Back in April, my oldest daughter Abby had a Dermatologist appointment, where we discovered that her Morphea had spread. Morphea is a type of Scleroderma, and is very rare. It’s a skin disease that so far, is only affecting her skin. Worst case scenario, it can affect her tissues and muscles and can cause deformity. So it’s quite serious.
At that appointment, the Dermatologist had told us that he was referring us to a Rheumatologist, who was “more familiar with treating children with high-dose Steroid medication”.
A little about me: I hate most modern medicines. I avoid Antibiotics at all costs. I had all three babies naturally. I rarely even take a Tylenol, and I think people who take cold medicine are crazy.
And the one medicine I dread and avoid at all costs is Steroid medications. Abby needed a steroid to help her breathe once when she had croup and I lost my mind. But yes, breathing was pretty important.
Oh, and I should mention here that I’m married to a Paramedic. Mr. Medical. Mr. Medicine. Mr. “we should put some polysporin on that paper cut so it doesn’t get infected”.
So, the day we were told that a Rheumatologist was our next step, I called a Naturopath.
For the next 7 weeks, we put Abby on a crazy diet. No sugar, no dairy and no grains. No GRAINS! Not even gluten-free grains! She couldn’t even have grain-fed meat. It had to be grass fed. We bought meat that we had to pick up out of the back of a pick up truck in the mall parking lot. Almost contraband. I paid $35 for a chicken. A chicken that would normally cost me about $12 at a grocery store. I became very familiar with the Farmer’s Markets. I familiarized myself with the Paleo websites. I spent tons more money on Almond flour and Coconut Oil, trying different recipes that she would enjoy. There were also drops, vitamins and supplements.
It was a lot of work.
But it was also a HUGE education. Which I’m grateful for.
Ultimately, we ended up letting her cheat for more days than we had her eating properly. And she wasn’t getting enough energy. She was tired and weak. Although, I do have to say that this diet did WONDERS for her attitude. She was like a different kid. Maybe it was because she was too weak to fight & argue. But we saw no improvements to her Morphea patches. It hadn’t spread, but would it have otherwise?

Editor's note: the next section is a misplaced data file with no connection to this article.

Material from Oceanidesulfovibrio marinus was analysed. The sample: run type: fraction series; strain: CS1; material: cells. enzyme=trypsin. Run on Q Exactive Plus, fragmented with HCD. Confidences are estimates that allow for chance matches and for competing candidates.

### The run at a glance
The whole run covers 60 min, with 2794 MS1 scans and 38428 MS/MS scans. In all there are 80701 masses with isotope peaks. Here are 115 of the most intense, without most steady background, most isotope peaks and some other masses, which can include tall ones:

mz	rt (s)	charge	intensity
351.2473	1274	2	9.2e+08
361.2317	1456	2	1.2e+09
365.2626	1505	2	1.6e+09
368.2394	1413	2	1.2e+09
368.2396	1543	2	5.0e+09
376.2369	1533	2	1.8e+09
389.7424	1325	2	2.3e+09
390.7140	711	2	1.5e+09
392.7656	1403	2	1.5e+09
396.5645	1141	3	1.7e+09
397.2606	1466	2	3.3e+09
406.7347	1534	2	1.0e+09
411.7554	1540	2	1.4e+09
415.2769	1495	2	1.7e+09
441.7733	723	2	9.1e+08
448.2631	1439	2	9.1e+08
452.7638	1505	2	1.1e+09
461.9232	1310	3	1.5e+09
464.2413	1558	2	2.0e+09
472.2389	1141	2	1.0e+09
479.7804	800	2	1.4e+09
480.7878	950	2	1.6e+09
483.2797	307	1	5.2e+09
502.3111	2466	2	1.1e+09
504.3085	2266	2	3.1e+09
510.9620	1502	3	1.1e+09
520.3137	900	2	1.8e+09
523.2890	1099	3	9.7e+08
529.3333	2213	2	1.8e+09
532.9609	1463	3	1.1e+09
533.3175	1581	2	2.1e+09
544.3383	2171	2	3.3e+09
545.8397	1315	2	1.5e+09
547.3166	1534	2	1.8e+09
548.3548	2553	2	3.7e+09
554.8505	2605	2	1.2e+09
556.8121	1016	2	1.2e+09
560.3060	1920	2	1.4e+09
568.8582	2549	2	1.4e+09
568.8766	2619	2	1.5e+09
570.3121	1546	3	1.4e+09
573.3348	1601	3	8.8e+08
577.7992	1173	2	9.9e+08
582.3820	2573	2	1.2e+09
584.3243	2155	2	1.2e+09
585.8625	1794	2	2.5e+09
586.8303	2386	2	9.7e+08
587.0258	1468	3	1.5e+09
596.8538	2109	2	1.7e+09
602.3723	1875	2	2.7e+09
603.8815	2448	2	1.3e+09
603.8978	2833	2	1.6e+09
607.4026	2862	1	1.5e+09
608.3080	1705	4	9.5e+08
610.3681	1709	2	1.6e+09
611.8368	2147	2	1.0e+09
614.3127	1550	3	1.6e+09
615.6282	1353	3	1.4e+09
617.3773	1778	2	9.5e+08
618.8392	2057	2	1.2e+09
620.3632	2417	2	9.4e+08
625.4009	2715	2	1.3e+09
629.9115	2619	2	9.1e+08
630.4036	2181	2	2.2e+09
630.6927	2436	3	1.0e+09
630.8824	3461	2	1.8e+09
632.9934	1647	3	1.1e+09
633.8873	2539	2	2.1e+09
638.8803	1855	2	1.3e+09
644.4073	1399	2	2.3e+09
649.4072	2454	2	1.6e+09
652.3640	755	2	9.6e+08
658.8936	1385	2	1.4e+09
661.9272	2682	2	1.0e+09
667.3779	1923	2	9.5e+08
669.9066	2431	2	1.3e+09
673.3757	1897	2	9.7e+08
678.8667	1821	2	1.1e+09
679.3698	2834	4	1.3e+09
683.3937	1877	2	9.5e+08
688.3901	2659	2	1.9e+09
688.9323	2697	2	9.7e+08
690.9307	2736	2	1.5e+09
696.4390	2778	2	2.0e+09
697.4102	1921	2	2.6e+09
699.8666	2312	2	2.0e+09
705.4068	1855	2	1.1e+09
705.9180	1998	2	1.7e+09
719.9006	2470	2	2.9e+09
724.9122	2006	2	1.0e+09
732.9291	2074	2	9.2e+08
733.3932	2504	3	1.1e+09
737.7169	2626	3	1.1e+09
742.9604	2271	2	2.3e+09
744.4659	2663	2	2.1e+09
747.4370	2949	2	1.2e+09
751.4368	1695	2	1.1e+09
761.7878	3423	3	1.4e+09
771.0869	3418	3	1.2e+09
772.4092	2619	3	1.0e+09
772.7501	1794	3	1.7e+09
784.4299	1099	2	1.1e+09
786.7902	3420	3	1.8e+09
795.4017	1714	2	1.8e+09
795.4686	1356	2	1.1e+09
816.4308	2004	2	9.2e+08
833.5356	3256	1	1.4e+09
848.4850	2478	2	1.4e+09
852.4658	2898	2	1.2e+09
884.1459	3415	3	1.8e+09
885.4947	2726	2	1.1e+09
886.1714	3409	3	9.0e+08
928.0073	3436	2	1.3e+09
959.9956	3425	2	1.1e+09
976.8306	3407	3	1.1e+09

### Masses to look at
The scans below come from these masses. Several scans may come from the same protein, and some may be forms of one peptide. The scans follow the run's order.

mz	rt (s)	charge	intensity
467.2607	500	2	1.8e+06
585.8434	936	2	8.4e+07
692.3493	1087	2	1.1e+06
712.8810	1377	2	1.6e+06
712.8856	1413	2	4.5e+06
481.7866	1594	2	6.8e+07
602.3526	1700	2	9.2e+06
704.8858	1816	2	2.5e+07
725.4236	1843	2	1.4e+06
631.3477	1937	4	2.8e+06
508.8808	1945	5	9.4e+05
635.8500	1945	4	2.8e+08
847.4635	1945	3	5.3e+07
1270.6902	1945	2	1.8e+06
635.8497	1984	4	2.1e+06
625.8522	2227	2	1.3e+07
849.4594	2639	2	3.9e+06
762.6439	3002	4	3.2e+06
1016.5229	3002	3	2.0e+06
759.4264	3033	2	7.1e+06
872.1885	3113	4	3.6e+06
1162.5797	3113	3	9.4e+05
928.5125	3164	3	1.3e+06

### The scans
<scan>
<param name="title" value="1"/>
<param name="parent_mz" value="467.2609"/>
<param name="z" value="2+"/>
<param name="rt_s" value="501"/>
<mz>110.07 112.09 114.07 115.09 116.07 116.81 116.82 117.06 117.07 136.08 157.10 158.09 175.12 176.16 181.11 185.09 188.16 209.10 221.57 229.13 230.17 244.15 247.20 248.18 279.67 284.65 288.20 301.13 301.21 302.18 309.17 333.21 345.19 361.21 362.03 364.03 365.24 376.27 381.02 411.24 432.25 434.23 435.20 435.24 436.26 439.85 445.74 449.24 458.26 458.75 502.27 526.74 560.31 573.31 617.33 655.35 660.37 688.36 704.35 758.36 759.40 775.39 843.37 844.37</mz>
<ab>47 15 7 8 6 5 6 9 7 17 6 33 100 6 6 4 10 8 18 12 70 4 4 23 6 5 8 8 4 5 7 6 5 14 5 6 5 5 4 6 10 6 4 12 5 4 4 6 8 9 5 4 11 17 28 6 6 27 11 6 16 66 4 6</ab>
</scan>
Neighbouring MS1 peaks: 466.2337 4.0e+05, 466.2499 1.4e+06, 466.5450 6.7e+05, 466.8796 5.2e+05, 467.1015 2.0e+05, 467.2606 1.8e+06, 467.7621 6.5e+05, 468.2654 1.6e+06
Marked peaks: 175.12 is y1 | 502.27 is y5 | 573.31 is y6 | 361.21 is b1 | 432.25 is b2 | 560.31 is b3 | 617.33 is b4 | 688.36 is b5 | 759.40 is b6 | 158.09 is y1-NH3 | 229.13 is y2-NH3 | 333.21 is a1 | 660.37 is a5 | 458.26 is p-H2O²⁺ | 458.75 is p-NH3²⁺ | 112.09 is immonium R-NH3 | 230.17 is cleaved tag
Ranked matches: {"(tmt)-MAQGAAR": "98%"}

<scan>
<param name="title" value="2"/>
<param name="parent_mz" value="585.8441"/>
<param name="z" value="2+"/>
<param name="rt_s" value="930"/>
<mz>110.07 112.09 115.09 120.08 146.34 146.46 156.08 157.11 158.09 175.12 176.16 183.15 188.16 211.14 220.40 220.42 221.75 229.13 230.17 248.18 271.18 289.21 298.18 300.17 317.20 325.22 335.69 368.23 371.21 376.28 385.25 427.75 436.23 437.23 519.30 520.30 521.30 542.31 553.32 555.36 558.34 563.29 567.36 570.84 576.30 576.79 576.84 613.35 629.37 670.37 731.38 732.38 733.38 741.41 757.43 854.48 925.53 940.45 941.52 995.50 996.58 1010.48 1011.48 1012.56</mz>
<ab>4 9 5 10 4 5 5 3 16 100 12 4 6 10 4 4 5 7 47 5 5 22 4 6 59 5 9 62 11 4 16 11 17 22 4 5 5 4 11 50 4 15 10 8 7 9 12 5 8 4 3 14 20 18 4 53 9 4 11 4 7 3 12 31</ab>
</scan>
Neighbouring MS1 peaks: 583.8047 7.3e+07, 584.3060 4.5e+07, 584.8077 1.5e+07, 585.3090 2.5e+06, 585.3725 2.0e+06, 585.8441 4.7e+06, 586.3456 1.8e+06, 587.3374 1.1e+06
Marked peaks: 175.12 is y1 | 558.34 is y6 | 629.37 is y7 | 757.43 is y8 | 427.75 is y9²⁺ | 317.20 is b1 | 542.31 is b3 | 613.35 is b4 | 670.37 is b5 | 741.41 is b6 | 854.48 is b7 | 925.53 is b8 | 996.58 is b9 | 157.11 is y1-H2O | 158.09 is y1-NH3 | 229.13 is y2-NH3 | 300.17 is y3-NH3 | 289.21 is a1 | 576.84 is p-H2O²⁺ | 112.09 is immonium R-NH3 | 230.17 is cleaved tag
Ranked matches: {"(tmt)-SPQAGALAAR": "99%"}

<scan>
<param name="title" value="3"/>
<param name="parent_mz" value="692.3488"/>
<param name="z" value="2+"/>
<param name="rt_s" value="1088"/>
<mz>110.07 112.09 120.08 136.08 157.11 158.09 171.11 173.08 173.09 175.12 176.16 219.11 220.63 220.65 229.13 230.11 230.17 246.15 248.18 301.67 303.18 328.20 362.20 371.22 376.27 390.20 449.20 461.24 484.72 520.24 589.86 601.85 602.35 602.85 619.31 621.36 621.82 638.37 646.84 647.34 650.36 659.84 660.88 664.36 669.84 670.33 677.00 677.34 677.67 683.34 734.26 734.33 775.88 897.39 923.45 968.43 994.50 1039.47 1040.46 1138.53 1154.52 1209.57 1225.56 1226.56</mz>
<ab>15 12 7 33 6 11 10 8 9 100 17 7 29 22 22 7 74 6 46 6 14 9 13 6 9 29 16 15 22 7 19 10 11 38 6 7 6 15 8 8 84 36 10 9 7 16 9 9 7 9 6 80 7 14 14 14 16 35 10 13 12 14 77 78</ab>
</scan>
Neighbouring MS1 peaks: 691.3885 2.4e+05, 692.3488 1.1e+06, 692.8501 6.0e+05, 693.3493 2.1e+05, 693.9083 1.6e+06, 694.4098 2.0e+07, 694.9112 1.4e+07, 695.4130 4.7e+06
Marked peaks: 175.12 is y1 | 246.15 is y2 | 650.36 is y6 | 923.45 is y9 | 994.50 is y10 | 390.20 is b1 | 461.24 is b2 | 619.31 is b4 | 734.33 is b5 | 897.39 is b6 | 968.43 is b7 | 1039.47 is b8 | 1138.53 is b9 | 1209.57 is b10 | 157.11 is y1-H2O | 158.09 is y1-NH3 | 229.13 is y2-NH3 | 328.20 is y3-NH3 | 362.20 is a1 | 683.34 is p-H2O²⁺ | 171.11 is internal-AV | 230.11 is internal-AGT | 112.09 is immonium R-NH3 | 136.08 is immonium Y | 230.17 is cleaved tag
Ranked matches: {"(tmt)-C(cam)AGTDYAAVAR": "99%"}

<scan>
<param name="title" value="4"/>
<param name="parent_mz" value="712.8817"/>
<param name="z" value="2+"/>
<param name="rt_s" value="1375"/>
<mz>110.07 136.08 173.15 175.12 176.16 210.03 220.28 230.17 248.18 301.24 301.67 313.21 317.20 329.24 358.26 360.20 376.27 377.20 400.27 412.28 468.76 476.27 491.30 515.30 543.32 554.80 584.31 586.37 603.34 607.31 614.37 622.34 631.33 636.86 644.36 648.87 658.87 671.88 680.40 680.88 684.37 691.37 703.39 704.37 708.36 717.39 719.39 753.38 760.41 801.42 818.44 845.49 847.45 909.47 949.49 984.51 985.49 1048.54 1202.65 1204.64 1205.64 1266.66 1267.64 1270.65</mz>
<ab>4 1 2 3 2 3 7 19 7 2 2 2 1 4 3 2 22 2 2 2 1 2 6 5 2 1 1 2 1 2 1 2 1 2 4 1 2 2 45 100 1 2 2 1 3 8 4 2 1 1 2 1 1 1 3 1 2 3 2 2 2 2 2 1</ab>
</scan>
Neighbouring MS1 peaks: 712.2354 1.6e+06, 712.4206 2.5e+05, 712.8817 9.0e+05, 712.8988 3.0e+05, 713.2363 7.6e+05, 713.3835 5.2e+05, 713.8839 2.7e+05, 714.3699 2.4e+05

I also need to say that anyone with Autistic kids should really check the GAPS Diet out. I did a TON of research, and I think they are on to something with Autism & diet. #Imnotjennymccarthy
This week we met with the Rheumatologist, For 3 hours. It was our first ever trip to the Alberta Children’s Hospital, and everything I’ve heard is true. Ahhhh-mazing! For the first time, EVER, I felt like they really cared about my questions. The doctor didn’t have her hand on the doorknob while I squeezed another question in. There was a TEAM of people who were there to answer questions. The gave me a BINDER of information. A direct phone number to call if I thought of a question later.
So that was the first thing.
Secondly, the Rheumatologist told me she has ‘lots’ of Morphea patients. I was so surprised by this, as I thought the disease was way more rare than it is. But so many patients get funneled to this hospital, so she knows her stuff. She also trained at the sick kids hospital in Toronto, where they had a Morphea Clinical group! Um…sold. She has seen the drugs work. She has seen great success in only 3 months.
So, I sold out. I’m going against everything that I preach. But, I tried the natural way. So I feel good about that. I’m a huge believer in ‘Everything happens for a reason’, and I believe that the 3 month wait to see the Rheumatologist happened in order to give me time to try an alternative method first, so I would feel batter making this decision.
Now, the Naturopath’s ‘concoctions’ (witch’s brews) are being replaced by Methotrexate. Yep, that’s the Chemo drug.
She takes 5 little pills every Friday, that might make her sick. Or they might not (positive thinking). In addition to that scariness, she has to get her Steroid medication intravenously. At the hospital. So for three consecutive days every month, she will have an IV in her arm for 4 hours. We’re hoping to only have to do it for 3 months.
Hopefully that will be the end of it.
But please don’t think she’s a sickly little thing. She’s currently doing 20 hours of gymnastics training a week. She has the strength and determination I could only dream to have. At this moment, she’s doing aerials in my Bonus Room.
Click to see video on Instagram.
Update: August, 2014
It’s been a year since Abby started her IV Steroid Therapy and Methotrexate.
The results have been amazing.
After 3 months of the Steroid therapy, her spots were a lot better. The skin was softer, and the purple rings had become brown – which means they are ‘inactive’. The IV part of the therapy was not fun. She hates needles, and had to get blood tests every month, and continues to do so every 3 months, and the Steroids made her feel gross and miserable. Pretty ‘icky’. Fortunately, that was only for 3 days a month for 3 months, and is a distant memory already. The Alberta Children’s Hospital was amazing,the entire Staff blew me away. Every day we went in, there were crafts planned for Abby and her brother & sister, lots of smiles and the best Nurses ever.
She continues to take Methrotrexate every Friday, and will for an undecided amount of time. Her Rheumatologist has seen patient’s Morphea become active again after going off of it, so we’re just going to continue. If we stopped, and they became active again, we’d have to start over with the Steroids too, so it’s easier to just continue. Abby has zero side effects from the Metho, as long as she takes her folic acid.
I couldn’t be happier with the results. Her spots are way less noticeable, and she even wears tank tops around her friends now, which she didn’t do a year ago.